To submit obituaries for publication, please call (805) 965-5205 or email firstname.lastname@example.org Franklin Elementary School as a boy. Chapter 2: Richie Richard married Mary Alice Pulido in 1971. They bore a son, Richard “Richie” Orsua Jr., in 1972. Being a proud father, Richard enjoyed little league with Richie, playing tennis, and trading baseball cards. Chapter 3: Megan By 1981, Richard remarried to Patricia Marie Fagan. Together they bore a daughter, Megan Orsua, in 1984. With his little girl, Richard enjoyed swimming, bike-riding, and taking family vacations. He also spent countless holidays and family celebrations with the entire Fagan family, who he loved and respected very much. Chapter 4: Boris By 1999, Richard remarried to Alma Orozco. Through this marriage, Richard would find another special component of his life: stepchildren. This especially showed in his connection to his stepson, Boris Palencia. Richard enjoyed being a vital part of Boris’ life, sharing love, kindness, and friendship. Richard would influence Boris’ decision to become a marine, and also showed him with grace an example of what a loving father could be. Chapter 5: Tino, Magsy, and Coey One of the greatest joys to Richard’s life arrived when he became a grandfather to Valentino, Magdalena, and Francisco. What warmth and cheer his heart would emit when the kids exclaimed, “Hi Grandpa!” and embraced him in hugs. Never would my dad, Richard, miss a chance to visit, go out for a bite, take a trip to the mall, or park. His schedule revolved around the kids’ activities – soccer, taekwondo, basketball, tennis, and gymnastics, just to name a few. Dad always tried to live life to the fullest without regrets. Of all the many chapters in his life, he valued each person God put before him. Richard was a truly devoted family man, avid golfer, good Samaritan, kind and generous friend – always willing to help someone in need. Richard is survived by his daughter, Megan Lucia OrsuaGuerra (and her husband Joseph Guerra); their children, Valentino, Magdalena, and Francisco Guerra; his sister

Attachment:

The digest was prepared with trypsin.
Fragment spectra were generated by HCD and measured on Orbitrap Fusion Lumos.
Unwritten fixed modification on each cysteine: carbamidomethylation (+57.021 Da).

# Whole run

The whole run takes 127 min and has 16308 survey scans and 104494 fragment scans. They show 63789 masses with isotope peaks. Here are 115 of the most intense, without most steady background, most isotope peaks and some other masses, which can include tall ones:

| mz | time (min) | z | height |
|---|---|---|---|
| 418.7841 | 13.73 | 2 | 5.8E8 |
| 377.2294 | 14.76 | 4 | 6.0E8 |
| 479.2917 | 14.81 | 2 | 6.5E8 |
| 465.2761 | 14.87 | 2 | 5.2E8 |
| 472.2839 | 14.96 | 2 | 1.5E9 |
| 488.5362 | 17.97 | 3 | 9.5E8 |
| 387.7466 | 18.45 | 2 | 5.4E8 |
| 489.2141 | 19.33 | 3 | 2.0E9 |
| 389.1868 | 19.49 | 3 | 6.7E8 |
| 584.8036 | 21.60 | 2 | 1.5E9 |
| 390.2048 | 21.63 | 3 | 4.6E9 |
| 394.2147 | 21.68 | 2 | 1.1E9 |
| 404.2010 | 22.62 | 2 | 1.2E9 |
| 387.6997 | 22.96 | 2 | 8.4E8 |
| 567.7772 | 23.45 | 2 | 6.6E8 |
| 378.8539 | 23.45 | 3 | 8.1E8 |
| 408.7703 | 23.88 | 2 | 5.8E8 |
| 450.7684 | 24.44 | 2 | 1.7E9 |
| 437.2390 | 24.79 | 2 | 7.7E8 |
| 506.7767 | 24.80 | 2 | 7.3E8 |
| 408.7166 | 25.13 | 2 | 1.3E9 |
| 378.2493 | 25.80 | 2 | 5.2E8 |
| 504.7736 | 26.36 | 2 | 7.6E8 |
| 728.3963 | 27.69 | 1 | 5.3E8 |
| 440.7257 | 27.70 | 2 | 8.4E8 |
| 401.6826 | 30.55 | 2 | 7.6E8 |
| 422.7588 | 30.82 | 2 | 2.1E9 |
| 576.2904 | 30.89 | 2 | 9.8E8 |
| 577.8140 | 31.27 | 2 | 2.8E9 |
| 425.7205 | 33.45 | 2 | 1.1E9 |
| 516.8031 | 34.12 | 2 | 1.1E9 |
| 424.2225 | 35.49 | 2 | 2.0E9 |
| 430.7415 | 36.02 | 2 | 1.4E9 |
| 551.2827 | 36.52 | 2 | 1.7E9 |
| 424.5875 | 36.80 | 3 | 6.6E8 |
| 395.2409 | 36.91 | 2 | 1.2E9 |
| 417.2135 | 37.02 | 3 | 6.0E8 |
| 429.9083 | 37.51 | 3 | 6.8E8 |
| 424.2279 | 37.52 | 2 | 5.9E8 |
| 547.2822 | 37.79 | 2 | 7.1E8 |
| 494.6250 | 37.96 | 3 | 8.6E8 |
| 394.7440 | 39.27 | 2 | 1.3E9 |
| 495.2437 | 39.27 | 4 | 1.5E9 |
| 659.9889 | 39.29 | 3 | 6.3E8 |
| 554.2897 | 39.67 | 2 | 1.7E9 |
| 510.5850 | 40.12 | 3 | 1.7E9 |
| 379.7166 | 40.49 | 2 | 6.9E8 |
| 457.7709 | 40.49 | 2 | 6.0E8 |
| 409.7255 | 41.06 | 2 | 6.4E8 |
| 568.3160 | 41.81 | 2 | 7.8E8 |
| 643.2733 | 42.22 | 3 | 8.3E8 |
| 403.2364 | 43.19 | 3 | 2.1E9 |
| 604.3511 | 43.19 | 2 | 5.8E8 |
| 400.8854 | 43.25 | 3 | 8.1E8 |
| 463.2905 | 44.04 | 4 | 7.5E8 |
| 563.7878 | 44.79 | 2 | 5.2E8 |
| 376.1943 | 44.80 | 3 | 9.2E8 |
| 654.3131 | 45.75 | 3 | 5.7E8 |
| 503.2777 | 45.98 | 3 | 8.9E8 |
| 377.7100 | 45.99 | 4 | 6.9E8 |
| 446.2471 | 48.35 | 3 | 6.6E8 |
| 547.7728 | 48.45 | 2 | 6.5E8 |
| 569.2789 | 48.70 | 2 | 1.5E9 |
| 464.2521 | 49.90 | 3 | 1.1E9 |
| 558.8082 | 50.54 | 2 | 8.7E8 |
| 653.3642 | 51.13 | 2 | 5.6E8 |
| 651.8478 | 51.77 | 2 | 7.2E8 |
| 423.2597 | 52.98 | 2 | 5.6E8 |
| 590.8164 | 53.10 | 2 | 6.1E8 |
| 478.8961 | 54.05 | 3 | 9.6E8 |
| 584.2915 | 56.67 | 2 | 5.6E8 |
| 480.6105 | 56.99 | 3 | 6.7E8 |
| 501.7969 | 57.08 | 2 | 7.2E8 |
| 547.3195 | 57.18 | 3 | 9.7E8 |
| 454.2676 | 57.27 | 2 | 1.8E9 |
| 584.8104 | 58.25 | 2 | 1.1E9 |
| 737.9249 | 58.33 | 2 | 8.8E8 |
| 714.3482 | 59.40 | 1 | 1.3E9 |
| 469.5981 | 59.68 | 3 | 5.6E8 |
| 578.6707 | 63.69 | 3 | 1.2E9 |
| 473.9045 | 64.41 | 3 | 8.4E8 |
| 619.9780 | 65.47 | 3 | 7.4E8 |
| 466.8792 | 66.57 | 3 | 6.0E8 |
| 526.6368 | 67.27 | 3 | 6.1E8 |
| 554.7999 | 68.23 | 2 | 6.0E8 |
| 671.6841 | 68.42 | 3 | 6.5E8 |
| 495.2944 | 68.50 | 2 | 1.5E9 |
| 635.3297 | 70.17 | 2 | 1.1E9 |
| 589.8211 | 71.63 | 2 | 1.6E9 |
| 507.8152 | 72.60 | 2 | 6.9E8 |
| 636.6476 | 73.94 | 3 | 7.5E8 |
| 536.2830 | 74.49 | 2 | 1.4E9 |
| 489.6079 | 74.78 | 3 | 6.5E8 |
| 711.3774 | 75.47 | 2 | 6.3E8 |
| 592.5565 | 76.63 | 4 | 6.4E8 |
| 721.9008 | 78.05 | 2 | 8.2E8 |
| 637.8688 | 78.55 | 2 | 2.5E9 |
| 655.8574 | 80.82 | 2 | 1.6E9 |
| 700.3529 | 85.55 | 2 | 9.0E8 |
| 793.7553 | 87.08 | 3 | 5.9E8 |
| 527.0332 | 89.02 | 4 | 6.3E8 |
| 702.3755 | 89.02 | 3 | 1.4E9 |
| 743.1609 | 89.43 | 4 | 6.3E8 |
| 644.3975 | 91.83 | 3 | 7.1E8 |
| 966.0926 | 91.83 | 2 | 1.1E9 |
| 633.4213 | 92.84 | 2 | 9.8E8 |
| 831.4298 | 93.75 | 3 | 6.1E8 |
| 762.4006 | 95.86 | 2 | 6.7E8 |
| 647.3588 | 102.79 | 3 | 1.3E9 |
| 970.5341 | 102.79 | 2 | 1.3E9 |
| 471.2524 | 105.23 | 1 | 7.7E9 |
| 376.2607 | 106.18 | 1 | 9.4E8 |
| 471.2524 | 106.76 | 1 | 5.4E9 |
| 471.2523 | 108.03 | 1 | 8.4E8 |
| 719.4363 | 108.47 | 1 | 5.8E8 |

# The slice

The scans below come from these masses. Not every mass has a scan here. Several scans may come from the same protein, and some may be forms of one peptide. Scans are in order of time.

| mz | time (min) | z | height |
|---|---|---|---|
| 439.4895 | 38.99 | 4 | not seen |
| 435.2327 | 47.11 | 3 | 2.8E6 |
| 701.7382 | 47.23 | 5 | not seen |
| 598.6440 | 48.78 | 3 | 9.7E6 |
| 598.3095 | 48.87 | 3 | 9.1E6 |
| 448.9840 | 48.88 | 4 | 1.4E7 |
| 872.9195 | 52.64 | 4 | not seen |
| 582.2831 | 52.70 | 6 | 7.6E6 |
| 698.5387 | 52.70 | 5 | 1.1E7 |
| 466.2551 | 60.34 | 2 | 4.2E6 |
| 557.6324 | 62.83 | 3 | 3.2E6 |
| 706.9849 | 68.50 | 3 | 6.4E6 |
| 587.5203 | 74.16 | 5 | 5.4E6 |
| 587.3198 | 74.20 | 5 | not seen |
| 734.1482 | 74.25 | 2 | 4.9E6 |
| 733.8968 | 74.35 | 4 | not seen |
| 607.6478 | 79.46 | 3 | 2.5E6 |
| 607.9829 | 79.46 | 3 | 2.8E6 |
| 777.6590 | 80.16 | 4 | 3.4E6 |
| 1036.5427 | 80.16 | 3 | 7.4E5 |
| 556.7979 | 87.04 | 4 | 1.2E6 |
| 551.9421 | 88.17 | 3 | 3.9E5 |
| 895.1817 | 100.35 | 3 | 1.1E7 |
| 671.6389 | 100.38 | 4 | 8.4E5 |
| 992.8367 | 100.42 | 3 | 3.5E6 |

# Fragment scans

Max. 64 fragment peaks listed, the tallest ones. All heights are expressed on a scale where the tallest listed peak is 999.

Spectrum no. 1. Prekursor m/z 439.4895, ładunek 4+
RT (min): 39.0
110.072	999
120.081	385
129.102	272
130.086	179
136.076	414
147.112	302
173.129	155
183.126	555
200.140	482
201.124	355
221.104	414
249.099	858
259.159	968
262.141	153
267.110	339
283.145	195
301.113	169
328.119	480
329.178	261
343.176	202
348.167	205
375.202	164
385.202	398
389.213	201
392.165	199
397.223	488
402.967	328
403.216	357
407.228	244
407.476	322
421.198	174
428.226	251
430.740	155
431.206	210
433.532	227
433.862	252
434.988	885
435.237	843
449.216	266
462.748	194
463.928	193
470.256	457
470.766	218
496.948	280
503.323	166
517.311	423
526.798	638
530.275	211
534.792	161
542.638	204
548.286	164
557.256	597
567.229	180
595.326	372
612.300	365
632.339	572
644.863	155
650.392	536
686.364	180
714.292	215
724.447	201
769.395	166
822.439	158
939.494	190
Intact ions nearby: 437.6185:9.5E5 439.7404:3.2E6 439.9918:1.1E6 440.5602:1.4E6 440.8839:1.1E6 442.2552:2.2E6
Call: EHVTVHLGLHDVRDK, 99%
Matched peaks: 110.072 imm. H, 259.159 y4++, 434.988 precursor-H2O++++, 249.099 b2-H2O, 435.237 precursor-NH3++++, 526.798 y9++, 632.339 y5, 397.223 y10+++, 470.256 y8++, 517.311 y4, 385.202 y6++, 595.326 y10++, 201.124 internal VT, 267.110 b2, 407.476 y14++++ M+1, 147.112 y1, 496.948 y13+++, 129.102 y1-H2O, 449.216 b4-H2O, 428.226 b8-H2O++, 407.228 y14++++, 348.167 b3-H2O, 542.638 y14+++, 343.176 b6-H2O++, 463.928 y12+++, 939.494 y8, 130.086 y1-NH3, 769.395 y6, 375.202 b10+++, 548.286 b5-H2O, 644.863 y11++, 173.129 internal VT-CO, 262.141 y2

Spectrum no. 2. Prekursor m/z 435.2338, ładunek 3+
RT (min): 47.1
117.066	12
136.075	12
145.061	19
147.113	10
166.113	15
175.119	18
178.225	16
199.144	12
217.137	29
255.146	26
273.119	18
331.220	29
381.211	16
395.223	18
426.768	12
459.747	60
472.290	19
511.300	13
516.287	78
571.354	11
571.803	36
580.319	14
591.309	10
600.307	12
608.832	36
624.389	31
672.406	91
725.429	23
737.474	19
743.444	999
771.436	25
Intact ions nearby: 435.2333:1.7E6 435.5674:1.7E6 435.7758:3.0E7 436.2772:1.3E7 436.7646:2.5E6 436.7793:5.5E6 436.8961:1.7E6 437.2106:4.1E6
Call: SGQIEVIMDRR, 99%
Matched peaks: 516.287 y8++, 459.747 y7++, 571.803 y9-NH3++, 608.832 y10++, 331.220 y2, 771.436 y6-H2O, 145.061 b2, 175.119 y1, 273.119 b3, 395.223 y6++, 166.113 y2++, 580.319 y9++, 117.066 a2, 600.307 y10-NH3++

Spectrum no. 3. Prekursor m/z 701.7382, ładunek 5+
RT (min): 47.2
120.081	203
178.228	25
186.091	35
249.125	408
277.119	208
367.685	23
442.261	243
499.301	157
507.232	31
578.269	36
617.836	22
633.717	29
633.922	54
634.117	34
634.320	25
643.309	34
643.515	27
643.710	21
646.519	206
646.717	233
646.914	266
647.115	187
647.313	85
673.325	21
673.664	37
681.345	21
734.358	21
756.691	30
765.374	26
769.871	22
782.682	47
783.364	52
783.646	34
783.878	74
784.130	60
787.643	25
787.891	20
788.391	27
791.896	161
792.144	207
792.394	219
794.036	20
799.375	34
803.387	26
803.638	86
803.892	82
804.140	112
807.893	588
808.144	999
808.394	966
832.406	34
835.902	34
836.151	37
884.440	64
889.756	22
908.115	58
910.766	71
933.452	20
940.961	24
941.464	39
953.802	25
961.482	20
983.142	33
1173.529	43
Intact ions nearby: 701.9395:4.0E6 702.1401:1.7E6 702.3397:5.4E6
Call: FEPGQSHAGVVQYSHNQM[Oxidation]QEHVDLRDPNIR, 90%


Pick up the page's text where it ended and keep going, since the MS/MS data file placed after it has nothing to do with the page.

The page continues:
Martha Angeles; his stepson Boris Palencia, and many nieces, nephews, and cousins. He is preceded in death by his son, Richard “Richie” Orsua, Jr.; his mother, Pauline Flavia Orsua; and his grandparents, Perciliano and Lucia Orsua. He will be greatly missed by all his family and by all who knew him. A Rosary will be prayed for Richard at Perez Family Funeral Home in Camarillo on Thursday, April 22nd, 2021 at 6:00 p.m. A funeral mass will be celebrated at Our Lady of the Assumption Church on Friday, April 23rd, 2021 at 10:00 a.m., followed by a burial at Calvary Cemetery in Santa Barbara. Family will gather at a later date to celebrate his life. Donations to the Alzheimer’s Association in his memory would be greatly appreciated.
Richard Anthony Baum 8/18/1952 - 2/22/2021